limited to 25 percent of capacity. Employees interested in working inside the building must
coordinate within their directorates to ensure occupancy limits are not exceeded.

Phase 3 will allow unrestricted access to the NSF headquarters building with appropriate safety
protocols. As of the date of this memorandum, there is no projected timeline for the start of
Phase 3. NSF is considering Federal, state, and local guidance; infection rates and trends; and
NSF-specific needs and requirements to decide when to begin Phase 3.

Results of Employee Survey on NSF’s Pandemic Response

To better understand the workforce’s perception of NSF’s response to the pandemic, NSF
conducted three surveys between May and July 2020. NSF reported the results of these surveys
in emails to all staff. According to NSF, the May survey, which had a 38 percent response rate,
indicated that 88 percent of all respondents felt strongly supported by NSF; 86 percent of all
respondents felt that the communication about COVID-19 had been helpful; and 82 percent of all
respondents felt they had the resources they needed to support their health, safety, and well-
being. Areas of concern identified included the eventual re-opening of the building. In the June
survey, which had a 42 percent response rate, 73 percent of respondents reported feeling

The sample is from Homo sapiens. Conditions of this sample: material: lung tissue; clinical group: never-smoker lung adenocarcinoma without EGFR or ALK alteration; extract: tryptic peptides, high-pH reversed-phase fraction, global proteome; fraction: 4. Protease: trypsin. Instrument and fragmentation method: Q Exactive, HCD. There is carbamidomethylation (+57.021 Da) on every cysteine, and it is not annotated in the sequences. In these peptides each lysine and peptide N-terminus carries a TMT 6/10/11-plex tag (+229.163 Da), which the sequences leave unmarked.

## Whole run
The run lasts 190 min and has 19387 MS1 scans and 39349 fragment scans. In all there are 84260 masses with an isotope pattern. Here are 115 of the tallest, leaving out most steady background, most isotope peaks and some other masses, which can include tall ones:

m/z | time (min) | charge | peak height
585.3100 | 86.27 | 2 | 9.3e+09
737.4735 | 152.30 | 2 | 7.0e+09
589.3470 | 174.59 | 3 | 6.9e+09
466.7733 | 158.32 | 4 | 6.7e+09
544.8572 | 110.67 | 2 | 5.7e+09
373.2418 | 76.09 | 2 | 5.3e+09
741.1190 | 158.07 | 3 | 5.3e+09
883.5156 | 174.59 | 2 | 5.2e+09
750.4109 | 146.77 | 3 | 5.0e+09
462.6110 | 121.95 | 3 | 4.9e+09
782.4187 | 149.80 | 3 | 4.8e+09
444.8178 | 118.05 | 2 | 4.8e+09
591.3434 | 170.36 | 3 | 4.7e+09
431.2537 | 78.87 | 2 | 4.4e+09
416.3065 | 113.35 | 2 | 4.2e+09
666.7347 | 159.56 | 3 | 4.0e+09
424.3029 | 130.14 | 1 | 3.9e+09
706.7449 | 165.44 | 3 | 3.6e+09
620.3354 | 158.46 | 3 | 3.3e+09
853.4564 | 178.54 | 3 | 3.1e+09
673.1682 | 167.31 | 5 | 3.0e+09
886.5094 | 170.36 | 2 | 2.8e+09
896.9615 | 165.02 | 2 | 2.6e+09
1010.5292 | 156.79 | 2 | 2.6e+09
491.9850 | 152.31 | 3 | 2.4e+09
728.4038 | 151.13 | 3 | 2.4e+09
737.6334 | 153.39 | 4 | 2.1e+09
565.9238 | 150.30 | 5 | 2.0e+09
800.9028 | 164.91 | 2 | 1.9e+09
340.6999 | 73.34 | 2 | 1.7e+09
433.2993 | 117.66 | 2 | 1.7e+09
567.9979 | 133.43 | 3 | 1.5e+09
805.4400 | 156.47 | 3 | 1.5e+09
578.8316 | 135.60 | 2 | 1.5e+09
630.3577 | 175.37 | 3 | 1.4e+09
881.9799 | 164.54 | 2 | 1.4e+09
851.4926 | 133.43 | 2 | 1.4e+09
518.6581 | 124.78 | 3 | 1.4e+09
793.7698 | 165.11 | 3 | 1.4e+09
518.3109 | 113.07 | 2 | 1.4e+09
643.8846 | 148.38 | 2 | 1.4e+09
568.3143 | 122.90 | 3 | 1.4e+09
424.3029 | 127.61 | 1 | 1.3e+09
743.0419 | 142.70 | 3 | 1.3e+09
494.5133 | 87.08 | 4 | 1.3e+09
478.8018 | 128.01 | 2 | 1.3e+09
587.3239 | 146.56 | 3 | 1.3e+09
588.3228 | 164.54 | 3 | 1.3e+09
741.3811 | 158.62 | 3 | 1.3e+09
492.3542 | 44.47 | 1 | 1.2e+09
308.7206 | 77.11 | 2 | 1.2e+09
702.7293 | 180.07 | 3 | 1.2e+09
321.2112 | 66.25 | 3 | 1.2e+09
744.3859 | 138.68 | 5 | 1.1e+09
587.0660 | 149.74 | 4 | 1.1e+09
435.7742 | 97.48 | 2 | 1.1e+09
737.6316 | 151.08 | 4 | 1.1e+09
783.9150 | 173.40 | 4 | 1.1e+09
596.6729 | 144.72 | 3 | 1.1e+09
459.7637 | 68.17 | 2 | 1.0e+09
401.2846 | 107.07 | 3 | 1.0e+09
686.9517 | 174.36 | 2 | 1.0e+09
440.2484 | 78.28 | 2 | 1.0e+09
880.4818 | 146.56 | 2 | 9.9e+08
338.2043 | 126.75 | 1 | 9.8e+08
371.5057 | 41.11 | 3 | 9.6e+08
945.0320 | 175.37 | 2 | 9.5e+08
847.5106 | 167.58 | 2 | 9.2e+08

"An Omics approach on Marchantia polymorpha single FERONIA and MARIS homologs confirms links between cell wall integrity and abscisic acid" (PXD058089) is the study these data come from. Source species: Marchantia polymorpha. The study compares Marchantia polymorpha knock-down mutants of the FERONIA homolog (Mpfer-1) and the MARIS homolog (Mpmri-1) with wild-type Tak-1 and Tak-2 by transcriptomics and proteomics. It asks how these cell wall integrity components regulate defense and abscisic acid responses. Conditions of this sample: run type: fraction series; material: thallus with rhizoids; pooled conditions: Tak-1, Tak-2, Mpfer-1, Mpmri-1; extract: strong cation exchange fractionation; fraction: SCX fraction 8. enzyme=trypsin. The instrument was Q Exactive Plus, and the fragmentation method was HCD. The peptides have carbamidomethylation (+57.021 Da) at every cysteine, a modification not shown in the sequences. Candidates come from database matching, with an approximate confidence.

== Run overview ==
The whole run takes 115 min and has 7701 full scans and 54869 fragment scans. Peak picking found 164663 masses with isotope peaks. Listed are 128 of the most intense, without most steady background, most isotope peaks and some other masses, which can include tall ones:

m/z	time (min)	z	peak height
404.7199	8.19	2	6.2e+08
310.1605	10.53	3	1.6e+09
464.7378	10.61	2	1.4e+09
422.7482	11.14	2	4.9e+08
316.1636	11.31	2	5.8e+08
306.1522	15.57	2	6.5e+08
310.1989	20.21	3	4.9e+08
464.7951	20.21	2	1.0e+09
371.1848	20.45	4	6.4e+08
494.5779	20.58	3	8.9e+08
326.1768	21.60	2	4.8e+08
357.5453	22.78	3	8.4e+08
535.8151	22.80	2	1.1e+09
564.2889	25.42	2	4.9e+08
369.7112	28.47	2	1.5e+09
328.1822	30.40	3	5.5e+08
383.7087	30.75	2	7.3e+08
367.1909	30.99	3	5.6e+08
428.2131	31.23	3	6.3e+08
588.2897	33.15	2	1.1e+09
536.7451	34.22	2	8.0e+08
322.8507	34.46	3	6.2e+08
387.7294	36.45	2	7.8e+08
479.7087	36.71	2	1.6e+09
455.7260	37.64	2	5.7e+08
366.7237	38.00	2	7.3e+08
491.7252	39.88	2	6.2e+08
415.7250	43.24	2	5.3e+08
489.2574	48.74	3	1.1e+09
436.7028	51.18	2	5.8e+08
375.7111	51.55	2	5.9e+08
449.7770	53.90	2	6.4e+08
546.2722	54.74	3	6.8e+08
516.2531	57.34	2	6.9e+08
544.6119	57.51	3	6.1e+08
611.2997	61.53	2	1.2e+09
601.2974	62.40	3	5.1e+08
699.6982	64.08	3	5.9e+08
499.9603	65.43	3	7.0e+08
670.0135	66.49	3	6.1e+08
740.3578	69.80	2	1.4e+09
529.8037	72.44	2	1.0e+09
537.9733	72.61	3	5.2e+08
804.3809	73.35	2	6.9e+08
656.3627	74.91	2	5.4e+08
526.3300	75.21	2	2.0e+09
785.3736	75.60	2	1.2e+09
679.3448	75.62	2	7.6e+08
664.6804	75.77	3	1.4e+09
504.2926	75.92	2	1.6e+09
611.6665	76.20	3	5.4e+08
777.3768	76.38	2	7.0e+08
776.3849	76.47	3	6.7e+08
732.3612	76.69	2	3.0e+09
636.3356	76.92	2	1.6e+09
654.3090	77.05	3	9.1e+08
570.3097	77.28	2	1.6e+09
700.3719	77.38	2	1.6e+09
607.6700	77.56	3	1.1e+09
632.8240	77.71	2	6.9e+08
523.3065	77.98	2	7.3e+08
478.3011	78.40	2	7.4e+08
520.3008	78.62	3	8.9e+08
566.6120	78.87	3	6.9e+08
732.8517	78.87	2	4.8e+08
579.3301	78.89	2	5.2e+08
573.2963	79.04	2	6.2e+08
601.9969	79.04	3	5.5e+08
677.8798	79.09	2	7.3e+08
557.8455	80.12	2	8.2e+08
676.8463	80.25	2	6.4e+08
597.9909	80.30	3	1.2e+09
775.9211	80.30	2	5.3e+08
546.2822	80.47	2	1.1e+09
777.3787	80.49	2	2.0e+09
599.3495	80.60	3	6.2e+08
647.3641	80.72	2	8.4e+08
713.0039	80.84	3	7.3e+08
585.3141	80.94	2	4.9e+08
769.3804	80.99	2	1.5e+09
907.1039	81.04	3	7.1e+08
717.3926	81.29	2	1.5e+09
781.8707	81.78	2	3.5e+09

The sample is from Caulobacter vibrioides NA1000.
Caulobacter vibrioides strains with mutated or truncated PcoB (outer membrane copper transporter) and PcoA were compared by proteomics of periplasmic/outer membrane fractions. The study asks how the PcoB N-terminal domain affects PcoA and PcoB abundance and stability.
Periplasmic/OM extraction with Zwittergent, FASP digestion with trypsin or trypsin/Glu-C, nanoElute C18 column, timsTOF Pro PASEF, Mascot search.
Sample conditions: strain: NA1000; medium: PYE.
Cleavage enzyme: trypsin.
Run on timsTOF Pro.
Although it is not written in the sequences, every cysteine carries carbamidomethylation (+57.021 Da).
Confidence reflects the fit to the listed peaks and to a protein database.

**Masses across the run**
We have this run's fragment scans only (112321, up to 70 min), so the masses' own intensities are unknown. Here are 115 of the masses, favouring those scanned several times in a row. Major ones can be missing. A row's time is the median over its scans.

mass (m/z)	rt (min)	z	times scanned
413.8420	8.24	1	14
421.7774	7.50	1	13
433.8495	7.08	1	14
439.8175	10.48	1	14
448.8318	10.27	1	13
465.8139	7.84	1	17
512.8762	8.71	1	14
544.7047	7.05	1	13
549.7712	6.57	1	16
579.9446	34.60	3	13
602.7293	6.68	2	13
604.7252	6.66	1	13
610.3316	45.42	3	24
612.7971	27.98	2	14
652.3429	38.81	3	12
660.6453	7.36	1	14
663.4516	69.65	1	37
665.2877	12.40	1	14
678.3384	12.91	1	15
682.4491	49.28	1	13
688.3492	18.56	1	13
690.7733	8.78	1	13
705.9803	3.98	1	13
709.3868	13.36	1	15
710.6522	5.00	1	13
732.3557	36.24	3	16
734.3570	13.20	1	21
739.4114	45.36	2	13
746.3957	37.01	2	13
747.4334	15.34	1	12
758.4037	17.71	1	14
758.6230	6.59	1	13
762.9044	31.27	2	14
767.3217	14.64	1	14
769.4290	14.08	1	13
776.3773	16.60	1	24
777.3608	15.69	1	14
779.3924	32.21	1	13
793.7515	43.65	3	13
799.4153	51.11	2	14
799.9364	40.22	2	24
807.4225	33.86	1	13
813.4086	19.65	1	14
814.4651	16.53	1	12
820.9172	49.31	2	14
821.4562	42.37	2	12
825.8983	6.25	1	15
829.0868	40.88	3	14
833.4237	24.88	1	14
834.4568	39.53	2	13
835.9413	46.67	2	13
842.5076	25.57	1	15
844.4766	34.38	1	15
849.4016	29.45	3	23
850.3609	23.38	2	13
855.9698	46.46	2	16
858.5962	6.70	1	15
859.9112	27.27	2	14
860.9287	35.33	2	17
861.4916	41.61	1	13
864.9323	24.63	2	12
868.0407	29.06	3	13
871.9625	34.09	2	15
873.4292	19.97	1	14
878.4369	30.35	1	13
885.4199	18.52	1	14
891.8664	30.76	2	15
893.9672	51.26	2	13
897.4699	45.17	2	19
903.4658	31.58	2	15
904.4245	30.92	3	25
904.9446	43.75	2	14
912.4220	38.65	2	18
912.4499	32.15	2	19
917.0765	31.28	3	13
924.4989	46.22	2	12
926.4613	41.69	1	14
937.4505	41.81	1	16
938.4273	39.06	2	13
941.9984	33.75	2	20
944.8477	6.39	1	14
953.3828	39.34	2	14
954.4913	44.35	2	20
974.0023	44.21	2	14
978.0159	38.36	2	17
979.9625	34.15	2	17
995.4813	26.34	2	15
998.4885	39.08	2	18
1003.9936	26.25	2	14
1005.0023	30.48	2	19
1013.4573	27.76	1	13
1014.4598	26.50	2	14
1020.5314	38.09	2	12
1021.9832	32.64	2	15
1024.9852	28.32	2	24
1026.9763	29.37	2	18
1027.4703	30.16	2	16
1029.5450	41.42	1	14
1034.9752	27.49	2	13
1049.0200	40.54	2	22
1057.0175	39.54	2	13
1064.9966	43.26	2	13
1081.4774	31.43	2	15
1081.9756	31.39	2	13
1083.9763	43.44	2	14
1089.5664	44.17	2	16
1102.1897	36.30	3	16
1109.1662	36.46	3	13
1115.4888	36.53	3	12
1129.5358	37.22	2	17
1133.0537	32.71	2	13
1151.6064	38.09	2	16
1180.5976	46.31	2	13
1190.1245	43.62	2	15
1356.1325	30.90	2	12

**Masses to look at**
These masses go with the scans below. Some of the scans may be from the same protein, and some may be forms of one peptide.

comfortable with the re-opening approach described by NSF at the beginning of June. Those
who responded negatively to that item (six percent) reported feeling that the approach was too
vague and ambiguous, citing concerns over health and safety and opening the building too
quickly. After the survey, NSF held a virtual Town Hall meeting to address many of the concerns
survey participants raised. According to NSF, the July survey had a 51 percent response rate, and
89 percent of participants responded positively to the item “I feel NSF is handling this situation
as well as can be expected.”

Conclusion

We found NSF’s plans to be reasonable, prudent, and consistent with OMB and CDC COVID-19
related guidance on reopening businesses. NSF has continued to ensure critical and essential
services meet mission needs, protect the health and safety of its workforce, and provide Federal
Government leadership regarding the return of employees to its headquarters building.
Additionally, employee feedback obtained from the three surveys NSF conducted in May, June,
and July indicated that staff were supportive of NSF’s approach.

cc:
        Christina Sarris              John Veysey                 Ken Lish
        Karen Santoro                 Nathan Wells                Ruth Gonzalez
        Fleming Crim                  Allison Lerner              Karen Scott
        Lawrence Rudolph              Lisa Vonder Haar            Anneila Sargent
        Peg Hoyle                     Dan Buchtel                 Ellen Ochoa
        Ann Bushmiller                Louise Nelson               Judy Chu
        Brian Stone                   Joan Ahl                    Jeff Rich